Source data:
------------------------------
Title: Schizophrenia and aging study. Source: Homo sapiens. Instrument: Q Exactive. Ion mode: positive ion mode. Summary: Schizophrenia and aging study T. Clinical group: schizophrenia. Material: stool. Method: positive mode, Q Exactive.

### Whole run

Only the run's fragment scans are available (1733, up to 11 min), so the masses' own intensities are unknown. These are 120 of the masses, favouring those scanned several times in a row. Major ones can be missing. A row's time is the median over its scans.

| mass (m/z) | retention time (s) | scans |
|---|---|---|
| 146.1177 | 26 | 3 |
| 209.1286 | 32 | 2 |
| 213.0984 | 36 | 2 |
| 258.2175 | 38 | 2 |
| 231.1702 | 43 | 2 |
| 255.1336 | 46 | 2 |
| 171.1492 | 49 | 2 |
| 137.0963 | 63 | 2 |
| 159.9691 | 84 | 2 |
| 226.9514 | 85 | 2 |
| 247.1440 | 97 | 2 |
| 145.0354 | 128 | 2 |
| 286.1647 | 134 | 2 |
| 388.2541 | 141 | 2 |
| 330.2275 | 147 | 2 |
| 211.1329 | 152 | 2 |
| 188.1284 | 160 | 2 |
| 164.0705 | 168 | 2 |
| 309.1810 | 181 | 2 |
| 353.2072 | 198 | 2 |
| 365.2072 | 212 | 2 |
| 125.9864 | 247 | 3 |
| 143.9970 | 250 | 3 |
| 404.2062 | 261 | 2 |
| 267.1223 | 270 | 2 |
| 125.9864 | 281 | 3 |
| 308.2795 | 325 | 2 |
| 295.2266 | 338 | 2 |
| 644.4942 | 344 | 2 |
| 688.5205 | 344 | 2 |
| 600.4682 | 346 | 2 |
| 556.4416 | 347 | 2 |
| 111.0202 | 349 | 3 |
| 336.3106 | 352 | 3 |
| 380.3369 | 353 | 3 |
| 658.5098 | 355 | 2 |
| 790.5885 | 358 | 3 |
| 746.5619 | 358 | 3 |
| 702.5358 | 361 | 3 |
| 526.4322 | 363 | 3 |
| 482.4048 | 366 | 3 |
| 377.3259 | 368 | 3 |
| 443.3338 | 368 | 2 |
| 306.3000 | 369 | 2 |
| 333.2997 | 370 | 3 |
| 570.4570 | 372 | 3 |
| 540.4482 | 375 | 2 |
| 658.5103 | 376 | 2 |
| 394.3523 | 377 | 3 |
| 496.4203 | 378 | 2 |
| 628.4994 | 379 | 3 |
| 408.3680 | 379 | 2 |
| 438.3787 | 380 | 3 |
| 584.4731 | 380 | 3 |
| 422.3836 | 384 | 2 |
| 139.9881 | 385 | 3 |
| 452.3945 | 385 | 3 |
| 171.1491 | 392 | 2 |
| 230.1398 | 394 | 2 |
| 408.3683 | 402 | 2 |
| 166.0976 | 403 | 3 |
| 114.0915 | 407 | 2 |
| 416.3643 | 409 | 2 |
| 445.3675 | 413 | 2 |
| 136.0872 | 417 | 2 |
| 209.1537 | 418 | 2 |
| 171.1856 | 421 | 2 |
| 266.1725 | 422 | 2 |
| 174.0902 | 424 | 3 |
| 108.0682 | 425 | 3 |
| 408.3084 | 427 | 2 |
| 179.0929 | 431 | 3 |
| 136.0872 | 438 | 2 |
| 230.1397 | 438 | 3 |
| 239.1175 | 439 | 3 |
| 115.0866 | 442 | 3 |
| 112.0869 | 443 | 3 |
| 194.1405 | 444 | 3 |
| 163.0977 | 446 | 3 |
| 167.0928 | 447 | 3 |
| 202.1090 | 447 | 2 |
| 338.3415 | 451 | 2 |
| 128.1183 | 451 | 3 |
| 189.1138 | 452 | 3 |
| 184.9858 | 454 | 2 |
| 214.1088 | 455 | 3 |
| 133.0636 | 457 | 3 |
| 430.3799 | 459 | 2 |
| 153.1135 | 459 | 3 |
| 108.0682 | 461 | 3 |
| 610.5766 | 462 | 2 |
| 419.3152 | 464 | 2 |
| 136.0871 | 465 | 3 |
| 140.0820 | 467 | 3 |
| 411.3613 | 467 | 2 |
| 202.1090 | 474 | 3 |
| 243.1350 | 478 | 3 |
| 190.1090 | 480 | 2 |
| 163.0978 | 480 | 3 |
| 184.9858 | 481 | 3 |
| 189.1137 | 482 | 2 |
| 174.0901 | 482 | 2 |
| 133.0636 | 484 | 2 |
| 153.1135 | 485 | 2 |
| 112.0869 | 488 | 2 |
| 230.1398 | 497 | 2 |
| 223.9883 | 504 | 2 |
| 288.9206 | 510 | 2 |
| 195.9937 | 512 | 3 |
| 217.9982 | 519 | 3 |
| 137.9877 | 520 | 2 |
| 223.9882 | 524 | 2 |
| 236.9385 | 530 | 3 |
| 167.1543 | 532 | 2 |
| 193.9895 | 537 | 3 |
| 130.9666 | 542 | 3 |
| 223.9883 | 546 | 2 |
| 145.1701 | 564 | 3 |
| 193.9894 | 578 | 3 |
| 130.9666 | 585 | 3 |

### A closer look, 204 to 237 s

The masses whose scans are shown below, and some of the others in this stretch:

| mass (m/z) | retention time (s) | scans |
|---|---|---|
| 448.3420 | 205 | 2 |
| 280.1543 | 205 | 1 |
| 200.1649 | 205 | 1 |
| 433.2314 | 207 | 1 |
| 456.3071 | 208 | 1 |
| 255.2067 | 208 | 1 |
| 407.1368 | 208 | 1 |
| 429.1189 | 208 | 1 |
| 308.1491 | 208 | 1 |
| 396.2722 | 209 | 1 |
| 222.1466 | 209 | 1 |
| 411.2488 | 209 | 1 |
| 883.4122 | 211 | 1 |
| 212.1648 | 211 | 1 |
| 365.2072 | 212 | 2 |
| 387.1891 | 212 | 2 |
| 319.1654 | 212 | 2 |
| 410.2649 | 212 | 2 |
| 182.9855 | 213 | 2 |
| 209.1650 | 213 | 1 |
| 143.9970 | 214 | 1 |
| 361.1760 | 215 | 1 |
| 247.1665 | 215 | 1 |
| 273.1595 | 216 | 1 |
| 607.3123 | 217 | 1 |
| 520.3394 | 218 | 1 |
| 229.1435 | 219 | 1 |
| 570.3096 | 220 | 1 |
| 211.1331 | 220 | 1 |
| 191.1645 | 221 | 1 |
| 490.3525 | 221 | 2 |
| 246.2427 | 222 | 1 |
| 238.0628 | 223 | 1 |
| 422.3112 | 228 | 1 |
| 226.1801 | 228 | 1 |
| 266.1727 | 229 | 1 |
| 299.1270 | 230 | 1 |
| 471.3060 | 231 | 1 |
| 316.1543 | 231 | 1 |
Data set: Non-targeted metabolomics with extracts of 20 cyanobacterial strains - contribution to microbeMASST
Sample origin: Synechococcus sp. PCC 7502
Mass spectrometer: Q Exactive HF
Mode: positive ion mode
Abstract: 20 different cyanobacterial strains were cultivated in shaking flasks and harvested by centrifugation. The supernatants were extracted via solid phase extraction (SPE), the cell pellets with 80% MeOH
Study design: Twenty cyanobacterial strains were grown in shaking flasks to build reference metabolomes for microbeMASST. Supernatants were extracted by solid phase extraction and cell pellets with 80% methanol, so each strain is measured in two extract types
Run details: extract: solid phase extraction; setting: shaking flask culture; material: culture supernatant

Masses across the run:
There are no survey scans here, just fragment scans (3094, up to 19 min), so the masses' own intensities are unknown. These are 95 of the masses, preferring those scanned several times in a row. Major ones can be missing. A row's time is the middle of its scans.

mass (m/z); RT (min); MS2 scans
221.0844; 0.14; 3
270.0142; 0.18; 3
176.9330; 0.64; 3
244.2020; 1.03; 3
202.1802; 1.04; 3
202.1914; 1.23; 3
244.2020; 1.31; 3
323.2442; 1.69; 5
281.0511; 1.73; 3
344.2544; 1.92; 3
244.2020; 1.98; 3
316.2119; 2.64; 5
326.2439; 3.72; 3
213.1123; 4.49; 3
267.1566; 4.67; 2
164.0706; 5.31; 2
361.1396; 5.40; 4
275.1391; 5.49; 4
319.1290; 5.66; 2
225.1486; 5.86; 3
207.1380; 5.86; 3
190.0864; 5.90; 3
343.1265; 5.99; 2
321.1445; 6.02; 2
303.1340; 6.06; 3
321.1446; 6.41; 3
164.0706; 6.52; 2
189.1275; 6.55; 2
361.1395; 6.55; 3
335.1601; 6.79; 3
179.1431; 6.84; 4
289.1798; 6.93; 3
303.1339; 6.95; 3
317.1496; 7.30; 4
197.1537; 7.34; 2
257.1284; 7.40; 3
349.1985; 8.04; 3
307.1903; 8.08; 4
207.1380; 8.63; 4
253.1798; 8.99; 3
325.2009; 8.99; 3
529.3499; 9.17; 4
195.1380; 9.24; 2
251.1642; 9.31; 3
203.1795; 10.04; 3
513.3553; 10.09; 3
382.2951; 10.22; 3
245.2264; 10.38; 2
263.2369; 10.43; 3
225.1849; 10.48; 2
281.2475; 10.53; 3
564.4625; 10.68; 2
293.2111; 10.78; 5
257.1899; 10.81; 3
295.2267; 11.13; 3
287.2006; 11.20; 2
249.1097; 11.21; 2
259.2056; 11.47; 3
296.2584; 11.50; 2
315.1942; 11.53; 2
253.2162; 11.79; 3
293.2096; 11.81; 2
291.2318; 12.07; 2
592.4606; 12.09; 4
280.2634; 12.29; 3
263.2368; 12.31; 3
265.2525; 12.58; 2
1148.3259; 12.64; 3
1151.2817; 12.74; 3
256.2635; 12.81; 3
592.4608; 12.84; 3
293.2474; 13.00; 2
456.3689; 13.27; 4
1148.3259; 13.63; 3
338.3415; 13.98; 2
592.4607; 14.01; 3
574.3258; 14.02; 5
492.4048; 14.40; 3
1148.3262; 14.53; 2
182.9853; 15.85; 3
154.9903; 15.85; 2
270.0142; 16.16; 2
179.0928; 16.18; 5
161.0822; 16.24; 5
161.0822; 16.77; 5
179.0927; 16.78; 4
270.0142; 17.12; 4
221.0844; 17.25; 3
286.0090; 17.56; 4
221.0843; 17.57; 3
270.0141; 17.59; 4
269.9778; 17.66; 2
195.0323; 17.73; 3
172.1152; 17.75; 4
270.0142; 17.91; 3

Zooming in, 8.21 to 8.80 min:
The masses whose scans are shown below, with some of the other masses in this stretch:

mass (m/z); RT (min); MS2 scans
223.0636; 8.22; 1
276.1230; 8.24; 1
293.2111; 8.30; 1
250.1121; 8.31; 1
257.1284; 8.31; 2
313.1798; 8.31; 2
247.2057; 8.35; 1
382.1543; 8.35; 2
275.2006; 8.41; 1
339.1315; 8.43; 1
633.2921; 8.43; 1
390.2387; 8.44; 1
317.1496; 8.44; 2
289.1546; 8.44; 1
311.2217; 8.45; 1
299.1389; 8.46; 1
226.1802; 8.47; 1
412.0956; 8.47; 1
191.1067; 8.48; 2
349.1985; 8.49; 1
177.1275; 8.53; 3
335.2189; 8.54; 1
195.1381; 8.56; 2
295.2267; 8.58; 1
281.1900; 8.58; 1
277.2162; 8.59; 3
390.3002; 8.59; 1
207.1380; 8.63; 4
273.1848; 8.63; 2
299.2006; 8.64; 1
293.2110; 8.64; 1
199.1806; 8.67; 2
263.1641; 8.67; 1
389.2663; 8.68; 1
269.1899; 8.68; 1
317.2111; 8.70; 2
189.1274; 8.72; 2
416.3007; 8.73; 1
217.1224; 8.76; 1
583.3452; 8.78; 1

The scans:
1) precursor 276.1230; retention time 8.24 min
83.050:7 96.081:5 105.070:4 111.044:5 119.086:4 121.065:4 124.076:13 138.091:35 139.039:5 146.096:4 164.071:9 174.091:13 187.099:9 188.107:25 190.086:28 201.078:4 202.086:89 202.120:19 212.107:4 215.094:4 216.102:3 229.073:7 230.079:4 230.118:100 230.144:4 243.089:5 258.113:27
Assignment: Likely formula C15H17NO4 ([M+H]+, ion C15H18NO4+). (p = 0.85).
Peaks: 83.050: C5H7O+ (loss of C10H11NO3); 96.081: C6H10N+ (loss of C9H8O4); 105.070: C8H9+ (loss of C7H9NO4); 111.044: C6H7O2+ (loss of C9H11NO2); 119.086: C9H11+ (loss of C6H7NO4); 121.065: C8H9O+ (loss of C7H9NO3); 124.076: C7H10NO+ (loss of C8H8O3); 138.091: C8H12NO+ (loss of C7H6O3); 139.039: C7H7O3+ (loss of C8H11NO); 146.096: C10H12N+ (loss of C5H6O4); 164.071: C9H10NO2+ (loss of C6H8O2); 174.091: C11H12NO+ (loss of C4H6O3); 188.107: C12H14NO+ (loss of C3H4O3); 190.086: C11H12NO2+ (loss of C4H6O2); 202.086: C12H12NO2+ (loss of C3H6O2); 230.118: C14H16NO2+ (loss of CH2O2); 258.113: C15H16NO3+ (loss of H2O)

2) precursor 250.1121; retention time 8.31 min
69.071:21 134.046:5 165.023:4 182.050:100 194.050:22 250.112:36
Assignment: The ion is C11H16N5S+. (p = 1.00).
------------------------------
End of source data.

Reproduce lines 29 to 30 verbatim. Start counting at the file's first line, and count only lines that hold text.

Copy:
| 404.2062 | 261 | 2 |
| 267.1223 | 270 | 2 |